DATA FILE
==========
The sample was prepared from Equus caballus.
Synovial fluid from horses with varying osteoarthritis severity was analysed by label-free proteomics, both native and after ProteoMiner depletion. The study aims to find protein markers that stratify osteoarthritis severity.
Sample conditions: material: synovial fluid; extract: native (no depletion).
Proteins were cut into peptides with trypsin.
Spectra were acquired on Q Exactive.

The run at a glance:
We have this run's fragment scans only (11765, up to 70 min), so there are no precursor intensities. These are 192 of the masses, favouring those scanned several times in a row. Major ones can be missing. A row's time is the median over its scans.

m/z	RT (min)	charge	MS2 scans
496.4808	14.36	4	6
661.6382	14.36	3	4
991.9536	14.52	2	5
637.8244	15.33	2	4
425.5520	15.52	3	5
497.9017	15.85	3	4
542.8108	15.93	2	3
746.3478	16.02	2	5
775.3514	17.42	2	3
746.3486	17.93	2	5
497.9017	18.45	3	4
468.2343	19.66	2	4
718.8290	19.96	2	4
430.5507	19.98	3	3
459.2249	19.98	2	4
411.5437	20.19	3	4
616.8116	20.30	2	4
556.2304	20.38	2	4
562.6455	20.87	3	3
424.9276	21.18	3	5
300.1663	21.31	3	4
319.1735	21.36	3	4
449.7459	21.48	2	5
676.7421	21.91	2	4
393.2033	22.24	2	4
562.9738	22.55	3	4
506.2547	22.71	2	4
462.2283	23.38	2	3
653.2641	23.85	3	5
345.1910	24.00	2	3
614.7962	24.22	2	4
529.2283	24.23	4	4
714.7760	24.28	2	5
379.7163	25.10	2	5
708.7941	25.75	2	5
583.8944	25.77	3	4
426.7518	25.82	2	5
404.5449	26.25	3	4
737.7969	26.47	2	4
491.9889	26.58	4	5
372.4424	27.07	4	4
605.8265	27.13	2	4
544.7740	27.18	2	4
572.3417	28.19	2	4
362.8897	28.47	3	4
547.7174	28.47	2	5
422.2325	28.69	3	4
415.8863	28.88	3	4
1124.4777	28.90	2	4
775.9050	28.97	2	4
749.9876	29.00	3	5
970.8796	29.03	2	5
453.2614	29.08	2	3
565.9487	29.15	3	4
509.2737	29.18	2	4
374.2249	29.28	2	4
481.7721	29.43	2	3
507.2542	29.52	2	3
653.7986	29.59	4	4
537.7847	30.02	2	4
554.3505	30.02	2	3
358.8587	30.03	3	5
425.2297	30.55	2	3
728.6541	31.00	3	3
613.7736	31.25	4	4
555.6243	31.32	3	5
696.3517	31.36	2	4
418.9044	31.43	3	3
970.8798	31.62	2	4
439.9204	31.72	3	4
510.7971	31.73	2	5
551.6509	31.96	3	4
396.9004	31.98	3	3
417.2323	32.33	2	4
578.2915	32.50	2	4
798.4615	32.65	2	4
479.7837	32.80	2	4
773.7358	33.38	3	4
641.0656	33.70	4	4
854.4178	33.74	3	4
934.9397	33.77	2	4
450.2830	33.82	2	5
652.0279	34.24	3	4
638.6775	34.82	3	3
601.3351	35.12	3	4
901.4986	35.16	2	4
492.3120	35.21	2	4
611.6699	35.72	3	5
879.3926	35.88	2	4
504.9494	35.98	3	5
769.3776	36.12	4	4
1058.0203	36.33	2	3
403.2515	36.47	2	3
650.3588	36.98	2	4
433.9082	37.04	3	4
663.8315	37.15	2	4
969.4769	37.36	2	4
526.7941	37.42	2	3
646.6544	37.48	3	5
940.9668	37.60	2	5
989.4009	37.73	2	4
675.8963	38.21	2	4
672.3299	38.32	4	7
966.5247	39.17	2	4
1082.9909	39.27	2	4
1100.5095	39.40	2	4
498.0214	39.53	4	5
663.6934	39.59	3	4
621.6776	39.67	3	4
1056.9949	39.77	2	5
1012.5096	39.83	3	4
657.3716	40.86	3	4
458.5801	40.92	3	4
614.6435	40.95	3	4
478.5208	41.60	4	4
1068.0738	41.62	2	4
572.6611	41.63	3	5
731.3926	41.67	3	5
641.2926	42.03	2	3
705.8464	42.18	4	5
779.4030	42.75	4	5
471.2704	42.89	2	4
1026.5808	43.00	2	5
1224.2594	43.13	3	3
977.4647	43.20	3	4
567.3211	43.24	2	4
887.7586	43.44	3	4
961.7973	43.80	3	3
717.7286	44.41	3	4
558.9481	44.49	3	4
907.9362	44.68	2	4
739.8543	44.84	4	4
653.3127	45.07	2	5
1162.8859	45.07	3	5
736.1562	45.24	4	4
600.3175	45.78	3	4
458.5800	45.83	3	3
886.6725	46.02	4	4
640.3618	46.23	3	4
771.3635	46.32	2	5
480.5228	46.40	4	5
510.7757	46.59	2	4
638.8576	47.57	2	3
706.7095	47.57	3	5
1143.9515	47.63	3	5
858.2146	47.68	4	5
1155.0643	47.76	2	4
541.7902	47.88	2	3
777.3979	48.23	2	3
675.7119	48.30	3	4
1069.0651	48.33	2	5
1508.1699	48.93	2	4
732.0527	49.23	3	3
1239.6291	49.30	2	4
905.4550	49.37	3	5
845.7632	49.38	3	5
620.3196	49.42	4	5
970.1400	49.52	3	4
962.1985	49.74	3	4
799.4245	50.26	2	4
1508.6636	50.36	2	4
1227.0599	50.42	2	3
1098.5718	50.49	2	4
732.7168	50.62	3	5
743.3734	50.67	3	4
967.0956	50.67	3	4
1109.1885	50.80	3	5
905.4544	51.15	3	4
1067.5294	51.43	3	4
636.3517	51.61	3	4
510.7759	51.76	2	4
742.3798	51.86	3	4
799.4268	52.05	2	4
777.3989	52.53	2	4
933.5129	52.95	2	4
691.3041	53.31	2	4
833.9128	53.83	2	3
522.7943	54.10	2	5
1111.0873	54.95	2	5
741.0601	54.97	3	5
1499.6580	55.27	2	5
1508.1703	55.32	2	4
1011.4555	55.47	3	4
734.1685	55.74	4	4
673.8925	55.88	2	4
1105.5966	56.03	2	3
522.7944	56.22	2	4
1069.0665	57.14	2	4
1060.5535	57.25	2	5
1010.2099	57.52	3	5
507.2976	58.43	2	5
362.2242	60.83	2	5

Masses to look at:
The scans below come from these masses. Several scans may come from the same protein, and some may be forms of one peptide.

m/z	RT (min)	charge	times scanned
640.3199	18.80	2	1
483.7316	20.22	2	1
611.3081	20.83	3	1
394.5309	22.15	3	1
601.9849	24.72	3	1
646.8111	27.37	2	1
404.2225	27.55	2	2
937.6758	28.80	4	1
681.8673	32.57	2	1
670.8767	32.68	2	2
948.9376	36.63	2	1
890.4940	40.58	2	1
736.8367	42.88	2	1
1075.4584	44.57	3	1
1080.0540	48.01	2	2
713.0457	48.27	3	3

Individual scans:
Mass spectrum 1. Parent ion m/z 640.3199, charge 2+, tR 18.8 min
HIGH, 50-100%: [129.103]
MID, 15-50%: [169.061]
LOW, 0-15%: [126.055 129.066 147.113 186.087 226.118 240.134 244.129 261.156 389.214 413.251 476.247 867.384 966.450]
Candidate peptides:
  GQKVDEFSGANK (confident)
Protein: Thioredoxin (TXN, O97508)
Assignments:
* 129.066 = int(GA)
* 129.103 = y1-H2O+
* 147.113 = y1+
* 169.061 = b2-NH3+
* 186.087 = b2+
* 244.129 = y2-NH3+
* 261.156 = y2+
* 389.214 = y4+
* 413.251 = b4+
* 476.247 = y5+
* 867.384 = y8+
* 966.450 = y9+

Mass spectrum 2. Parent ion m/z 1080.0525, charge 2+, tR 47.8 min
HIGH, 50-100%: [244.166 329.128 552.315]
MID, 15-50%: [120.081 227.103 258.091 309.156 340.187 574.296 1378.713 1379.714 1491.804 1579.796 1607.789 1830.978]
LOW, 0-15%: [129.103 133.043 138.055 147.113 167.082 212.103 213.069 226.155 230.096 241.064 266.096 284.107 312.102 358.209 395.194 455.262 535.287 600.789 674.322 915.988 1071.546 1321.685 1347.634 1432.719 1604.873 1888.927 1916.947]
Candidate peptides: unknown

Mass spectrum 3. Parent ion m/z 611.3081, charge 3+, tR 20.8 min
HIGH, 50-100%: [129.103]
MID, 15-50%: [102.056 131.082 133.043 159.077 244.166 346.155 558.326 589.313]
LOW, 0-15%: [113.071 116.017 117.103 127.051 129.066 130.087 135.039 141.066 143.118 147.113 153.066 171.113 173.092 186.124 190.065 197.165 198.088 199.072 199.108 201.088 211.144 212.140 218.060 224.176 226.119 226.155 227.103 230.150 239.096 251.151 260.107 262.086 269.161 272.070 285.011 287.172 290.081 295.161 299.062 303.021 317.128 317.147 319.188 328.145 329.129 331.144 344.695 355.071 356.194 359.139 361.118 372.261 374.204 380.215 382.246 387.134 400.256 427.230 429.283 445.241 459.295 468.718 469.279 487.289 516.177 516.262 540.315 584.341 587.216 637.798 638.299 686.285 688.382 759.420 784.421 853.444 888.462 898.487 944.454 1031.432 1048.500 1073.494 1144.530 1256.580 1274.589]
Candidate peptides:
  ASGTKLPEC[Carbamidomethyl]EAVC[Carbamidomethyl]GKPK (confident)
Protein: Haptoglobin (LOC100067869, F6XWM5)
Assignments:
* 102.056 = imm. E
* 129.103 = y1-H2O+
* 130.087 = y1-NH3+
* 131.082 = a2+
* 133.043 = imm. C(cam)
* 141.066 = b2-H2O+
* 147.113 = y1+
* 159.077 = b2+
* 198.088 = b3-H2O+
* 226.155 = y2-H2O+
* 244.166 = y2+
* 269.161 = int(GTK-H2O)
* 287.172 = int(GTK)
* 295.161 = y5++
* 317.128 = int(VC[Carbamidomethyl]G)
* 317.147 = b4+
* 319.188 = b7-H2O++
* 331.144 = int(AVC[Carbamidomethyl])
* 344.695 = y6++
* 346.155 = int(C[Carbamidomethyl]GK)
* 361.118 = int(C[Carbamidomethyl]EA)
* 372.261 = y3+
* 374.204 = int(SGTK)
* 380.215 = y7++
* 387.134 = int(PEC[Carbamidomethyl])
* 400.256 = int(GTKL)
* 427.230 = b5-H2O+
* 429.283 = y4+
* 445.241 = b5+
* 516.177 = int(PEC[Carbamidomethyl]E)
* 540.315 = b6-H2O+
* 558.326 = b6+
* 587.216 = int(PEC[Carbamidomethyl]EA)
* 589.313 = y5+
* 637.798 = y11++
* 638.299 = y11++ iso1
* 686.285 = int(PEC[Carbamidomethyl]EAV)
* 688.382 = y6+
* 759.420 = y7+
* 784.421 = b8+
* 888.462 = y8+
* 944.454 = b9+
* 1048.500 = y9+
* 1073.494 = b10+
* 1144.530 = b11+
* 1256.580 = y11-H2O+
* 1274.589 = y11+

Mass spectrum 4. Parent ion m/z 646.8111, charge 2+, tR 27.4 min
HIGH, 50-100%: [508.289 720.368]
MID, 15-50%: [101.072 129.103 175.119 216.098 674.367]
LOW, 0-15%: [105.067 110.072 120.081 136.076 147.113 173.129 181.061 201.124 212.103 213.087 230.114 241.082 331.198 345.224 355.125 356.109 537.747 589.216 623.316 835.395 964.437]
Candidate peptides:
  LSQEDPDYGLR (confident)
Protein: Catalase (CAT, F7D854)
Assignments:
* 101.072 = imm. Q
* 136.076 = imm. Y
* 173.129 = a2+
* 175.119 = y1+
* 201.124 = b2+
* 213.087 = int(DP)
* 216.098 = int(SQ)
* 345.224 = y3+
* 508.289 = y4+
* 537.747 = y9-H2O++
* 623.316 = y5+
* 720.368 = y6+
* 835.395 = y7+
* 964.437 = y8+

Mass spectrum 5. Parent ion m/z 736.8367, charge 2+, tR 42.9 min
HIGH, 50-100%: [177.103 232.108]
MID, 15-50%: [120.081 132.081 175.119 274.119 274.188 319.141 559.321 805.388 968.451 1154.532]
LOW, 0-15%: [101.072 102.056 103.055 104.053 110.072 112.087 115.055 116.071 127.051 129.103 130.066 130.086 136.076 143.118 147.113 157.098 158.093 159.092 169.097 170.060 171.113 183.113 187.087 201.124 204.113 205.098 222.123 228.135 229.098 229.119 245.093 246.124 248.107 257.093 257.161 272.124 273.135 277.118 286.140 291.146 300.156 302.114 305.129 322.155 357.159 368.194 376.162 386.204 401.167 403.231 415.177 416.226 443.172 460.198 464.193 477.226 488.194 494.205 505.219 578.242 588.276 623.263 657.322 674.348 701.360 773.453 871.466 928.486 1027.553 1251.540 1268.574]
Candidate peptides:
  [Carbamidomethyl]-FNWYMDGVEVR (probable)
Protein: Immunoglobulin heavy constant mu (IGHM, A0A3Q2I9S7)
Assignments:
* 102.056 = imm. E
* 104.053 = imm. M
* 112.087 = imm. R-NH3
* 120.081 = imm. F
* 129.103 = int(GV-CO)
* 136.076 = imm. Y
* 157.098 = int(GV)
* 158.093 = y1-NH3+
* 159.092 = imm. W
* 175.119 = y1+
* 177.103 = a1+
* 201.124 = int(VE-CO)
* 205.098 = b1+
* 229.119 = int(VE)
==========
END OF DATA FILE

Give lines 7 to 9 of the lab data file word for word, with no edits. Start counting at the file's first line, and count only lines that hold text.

We have this run's fragment scans only (11765, up to 70 min), so there are no precursor intensities. These are 192 of the masses, favouring those scanned several times in a row. Major ones can be missing. A row's time is the median over its scans.

m/z	RT (min)	charge	MS2 scans
496.4808	14.36	4	6